The Problem Coaches
By Lisa McCoy
Here it comes again—another youth-sports season approaching quickly! I keep telling myself that this year will be better than the last. When I first started working with youth-sports coaches, I took the opportunity to share ideas and build important community relationships. But, as the years have gone by, I’ve noticed a shift in behavior and attitudes. In pondering these obstacles within my department, community, and society, I realize that recreation professionals need to adapt to these changes as they are the “new normal.” My experience with the “new normal” is the lack of respect I observe from coaches, parents, and kids.
In discussing my concerns with other recreation professionals, I was surprised to find they felt the same way. Many shared similar stories, experiences, and encounters. Once I identified the frustrations and understood them, I came to the conclusion that I needed to make some changes within my department in order to continue along a positive career path. After all, doesn’t everyone strive for a successful program with minimal stress?
Youth-sports coaches are a vital part of the equation. Many of them are parent volunteers coaching their child’s team for the season. Recreation departments count on these volunteers to help maintain a positive and safe environment; it is our responsibility as professionals to make sure coaches are trained and educated to do just that.
The perfect coach will have some basic skills:
Working with parents
Teaching good sportsmanship
Practicing safety and good nutrition
Teaching fundamental skills.
Some may feel coach meetings and trainings are a waste of time. The big question is how do we change that mindset and encourage coaches to support an organization as if it is their own?
Besides concussion training and codes of conduct that are traditionally part of coach trainings, what other expectations do you have? This is a question to ask before planning for a season. What do you want coaches to know about the organization? It starts with you—the administration. You want coaches to be coachable, and you want them to be the best coaches they can be. Then get them involved in the planning process! As a former teacher, I always took that “problem” child from a negative situation and gave him or her a positive lead role. Do the same with your “problem” coaches.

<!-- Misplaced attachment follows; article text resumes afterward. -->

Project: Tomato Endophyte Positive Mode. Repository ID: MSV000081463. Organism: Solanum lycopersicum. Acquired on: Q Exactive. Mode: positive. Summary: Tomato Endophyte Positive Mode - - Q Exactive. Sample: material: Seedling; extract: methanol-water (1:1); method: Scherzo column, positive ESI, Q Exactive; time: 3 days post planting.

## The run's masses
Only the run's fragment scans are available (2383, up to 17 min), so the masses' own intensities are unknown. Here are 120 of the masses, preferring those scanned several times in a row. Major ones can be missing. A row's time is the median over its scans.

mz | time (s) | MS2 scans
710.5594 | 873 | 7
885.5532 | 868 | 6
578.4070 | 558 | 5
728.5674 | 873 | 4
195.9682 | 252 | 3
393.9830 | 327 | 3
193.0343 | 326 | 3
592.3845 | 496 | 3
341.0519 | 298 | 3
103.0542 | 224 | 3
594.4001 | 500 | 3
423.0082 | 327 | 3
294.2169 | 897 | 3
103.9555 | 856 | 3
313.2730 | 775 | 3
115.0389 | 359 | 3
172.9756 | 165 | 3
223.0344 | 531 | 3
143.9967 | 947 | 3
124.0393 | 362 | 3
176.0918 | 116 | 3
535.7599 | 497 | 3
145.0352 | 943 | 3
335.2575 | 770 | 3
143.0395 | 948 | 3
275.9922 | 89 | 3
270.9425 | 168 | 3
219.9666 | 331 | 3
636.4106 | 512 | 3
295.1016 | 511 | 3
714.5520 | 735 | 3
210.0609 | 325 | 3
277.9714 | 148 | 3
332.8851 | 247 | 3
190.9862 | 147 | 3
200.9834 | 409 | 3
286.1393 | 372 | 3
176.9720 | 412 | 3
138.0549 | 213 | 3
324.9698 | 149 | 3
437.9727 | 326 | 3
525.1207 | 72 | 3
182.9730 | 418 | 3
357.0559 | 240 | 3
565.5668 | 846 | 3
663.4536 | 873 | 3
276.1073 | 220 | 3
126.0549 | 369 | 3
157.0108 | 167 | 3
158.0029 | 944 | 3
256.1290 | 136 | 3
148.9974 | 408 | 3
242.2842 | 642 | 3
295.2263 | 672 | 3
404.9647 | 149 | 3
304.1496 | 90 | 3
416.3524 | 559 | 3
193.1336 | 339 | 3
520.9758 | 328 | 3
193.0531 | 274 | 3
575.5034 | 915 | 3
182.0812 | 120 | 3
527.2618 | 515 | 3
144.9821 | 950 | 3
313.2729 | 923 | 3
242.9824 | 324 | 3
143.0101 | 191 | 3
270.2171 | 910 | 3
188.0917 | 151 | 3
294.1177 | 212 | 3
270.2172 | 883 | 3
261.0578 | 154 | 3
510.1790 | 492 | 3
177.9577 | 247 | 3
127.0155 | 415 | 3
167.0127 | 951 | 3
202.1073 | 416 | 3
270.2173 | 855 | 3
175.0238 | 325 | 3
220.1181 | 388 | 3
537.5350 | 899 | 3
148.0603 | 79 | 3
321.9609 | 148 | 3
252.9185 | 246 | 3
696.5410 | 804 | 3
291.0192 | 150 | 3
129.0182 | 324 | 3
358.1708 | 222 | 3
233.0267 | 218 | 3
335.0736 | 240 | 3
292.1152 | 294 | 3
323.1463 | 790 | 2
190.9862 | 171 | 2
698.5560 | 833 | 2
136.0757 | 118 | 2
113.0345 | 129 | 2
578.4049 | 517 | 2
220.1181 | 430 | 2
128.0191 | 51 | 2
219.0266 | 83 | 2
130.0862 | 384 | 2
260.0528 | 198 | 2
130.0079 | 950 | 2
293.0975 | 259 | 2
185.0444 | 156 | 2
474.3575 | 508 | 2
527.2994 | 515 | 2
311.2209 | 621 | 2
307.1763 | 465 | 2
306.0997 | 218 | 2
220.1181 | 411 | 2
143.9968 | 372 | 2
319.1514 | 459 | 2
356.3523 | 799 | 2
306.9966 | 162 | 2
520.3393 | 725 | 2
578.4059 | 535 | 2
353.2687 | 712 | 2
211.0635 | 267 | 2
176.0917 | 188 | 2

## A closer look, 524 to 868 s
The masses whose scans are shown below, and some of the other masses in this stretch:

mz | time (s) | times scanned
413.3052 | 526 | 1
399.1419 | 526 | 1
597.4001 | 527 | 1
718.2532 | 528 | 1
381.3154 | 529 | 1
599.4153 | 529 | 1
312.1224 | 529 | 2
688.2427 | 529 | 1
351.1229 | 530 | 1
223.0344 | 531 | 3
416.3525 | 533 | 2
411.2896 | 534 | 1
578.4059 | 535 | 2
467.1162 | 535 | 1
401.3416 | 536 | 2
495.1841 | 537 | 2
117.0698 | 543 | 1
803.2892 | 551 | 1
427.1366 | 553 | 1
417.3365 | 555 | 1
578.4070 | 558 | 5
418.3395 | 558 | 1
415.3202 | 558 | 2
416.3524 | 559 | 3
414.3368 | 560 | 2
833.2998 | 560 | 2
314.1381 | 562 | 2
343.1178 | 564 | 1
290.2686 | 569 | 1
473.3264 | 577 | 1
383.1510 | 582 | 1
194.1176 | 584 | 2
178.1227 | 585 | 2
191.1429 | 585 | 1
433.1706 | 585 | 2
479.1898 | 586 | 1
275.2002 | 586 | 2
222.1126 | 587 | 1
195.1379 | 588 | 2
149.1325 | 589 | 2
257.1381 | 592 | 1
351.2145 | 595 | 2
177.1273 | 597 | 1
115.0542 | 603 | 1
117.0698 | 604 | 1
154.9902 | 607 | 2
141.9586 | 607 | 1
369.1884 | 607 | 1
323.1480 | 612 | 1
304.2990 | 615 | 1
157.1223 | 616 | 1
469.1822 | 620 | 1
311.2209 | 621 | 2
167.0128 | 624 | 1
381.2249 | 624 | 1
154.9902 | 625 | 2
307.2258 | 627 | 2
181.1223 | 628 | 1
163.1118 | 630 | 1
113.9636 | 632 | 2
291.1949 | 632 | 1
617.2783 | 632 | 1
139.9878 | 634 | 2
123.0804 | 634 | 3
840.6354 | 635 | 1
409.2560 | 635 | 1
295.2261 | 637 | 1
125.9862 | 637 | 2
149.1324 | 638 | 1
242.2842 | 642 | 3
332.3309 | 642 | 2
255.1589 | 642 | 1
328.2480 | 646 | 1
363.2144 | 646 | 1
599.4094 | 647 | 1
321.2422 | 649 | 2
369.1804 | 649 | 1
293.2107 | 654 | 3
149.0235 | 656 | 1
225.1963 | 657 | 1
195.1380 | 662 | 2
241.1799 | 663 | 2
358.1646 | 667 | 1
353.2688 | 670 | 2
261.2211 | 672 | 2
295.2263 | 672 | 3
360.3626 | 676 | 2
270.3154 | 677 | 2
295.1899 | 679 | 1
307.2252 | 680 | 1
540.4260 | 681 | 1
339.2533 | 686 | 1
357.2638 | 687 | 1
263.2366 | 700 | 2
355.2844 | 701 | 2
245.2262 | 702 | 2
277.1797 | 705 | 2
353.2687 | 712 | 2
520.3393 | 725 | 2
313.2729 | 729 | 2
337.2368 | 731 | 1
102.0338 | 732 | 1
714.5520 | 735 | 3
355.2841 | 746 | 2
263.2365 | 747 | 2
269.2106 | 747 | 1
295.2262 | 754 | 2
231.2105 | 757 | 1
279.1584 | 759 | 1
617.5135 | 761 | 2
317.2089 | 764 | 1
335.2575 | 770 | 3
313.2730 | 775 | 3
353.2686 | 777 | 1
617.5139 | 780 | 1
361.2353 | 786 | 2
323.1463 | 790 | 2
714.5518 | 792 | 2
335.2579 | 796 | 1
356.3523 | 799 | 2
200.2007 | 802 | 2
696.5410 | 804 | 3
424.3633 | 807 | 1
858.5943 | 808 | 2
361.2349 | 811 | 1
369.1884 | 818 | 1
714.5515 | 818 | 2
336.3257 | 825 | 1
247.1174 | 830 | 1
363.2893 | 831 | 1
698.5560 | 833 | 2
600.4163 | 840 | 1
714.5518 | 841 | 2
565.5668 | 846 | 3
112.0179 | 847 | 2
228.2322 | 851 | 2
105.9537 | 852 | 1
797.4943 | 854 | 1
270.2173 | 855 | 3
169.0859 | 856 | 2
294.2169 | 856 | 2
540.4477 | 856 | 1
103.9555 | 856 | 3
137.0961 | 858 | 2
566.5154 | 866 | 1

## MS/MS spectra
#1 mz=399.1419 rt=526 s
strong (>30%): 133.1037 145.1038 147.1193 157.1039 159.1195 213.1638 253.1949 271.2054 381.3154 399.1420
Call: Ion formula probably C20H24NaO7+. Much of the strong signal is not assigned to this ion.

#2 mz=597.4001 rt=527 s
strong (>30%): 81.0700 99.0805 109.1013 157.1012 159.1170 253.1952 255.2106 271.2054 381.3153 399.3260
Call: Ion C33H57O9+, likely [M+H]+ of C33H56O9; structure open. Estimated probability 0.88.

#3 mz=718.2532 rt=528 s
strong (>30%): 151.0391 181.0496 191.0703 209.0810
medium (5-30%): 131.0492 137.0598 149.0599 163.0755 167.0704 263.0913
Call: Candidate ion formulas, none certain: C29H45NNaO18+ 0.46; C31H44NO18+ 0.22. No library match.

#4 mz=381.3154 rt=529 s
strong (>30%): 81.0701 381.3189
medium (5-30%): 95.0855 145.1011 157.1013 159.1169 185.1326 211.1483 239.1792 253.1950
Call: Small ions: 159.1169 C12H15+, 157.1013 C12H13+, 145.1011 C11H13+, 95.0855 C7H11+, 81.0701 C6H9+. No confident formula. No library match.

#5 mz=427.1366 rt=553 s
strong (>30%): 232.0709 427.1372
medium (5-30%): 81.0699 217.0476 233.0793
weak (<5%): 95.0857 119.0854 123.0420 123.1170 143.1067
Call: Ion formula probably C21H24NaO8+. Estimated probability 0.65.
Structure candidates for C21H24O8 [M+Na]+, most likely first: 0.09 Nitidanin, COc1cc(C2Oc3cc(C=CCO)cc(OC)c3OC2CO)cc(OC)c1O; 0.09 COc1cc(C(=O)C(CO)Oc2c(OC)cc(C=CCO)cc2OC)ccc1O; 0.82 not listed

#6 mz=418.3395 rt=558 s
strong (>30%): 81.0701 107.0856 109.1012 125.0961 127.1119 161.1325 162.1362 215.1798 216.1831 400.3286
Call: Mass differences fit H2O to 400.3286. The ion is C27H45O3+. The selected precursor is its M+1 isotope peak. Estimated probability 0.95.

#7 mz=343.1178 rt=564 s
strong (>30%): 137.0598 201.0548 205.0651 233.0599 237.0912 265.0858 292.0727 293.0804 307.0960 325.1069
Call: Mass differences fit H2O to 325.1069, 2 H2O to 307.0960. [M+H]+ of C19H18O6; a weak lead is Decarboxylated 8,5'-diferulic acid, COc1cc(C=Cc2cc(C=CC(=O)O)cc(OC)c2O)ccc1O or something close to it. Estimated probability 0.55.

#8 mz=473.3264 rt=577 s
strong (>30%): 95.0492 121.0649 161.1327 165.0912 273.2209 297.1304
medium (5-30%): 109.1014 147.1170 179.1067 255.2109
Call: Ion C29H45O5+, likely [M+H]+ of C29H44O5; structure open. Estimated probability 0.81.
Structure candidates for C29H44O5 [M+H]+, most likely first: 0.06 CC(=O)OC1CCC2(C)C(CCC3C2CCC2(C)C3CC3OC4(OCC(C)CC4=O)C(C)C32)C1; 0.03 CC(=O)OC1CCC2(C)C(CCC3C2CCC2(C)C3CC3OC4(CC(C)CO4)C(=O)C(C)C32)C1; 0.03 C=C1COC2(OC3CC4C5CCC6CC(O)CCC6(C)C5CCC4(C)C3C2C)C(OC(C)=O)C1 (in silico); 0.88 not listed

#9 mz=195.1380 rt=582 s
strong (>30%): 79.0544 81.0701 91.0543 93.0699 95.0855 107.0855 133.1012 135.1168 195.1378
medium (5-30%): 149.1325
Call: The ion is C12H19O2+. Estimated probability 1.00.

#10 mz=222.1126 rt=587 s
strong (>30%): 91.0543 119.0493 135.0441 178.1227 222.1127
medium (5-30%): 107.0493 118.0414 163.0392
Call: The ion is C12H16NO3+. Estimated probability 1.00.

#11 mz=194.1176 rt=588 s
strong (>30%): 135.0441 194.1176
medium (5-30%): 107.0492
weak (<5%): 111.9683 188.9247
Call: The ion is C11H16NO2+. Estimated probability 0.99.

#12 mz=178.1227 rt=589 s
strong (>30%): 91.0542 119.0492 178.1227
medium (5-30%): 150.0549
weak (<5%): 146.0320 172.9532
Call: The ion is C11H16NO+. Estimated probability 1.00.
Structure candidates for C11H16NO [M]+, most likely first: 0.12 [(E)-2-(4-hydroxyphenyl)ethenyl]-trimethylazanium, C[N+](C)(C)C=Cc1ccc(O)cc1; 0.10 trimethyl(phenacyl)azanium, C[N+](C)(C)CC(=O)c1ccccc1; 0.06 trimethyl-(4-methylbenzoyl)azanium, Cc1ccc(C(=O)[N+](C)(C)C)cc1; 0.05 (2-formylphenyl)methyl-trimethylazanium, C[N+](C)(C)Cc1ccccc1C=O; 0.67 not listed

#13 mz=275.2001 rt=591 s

Once coaches are assigned to teams, you can begin building a strong program. Start with coaches who stand out and share your mission and youth-sports philosophy. These coaches are the best support system. Yes, you may have to give that “problem” coach a seat on one of the committees, but the outcome will be in your favor. Remember to give that person a positive lead role. Coaches want to be involved and feel important, and if you invite them to help form rules and regulations, it will only benefit you as an administrator.
Every establishment has different needs. Having chosen an obstacle you are faced with, form a committee to help make that obstacle tolerable. You can form more than one committee if necessary. Decide how many coaches you want to work with, hand out positive lead roles, and get started.
For example, a rules committee can be formed for each age group or similar leagues. Invite coaches to be part of the committee and discuss how the program can be improved to reach each child developmentally in that age group. What is the best way kids can be taught? Make those changes to the league. Have coaches help you design important information, drills, and concepts that coaches will want to learn; after all, even the best coaches can learn a thing or two. If necessary, form two committees for this topic, such as a younger age group and an older age group. Because boys and girls learn differently, you can have gender-specific clinics. In this way, groups are smaller, and the outcome can be more valuable. The information provided to age-specific or gender-specific groups will be received better.
During these meetings, coaches are not only helping solve youth-sports obstacles, but you have an opportunity to teach them how to organize, lead by example, respect others, handle disputes both on and off the field, argue constructively, take ownership, and be accountable for their actions.
Involve coaches in whatever ways fit your program needs. There is no right or wrong way to include them in the process. Each organization is unique, and therefore committees should be formed with improvement of the league being the driving force.
We Can All Agree
Sports leagues need volunteer coaches, and there will always be that “problem” coach. Administrators need to be creative in how coaches are trained to be supportive and positive role models for youth. Make youth-sports coaching relationships great again by allowing coaches to get involved in the planning process, which will be a benefit not only to the department, the community, and society but to the athletes.
Lisa McCoy, CPRP, CYSA, is a Recreation Specialist for Independence Township Parks, Recreation & Seniors in Michigan. Reach her at email@example.com.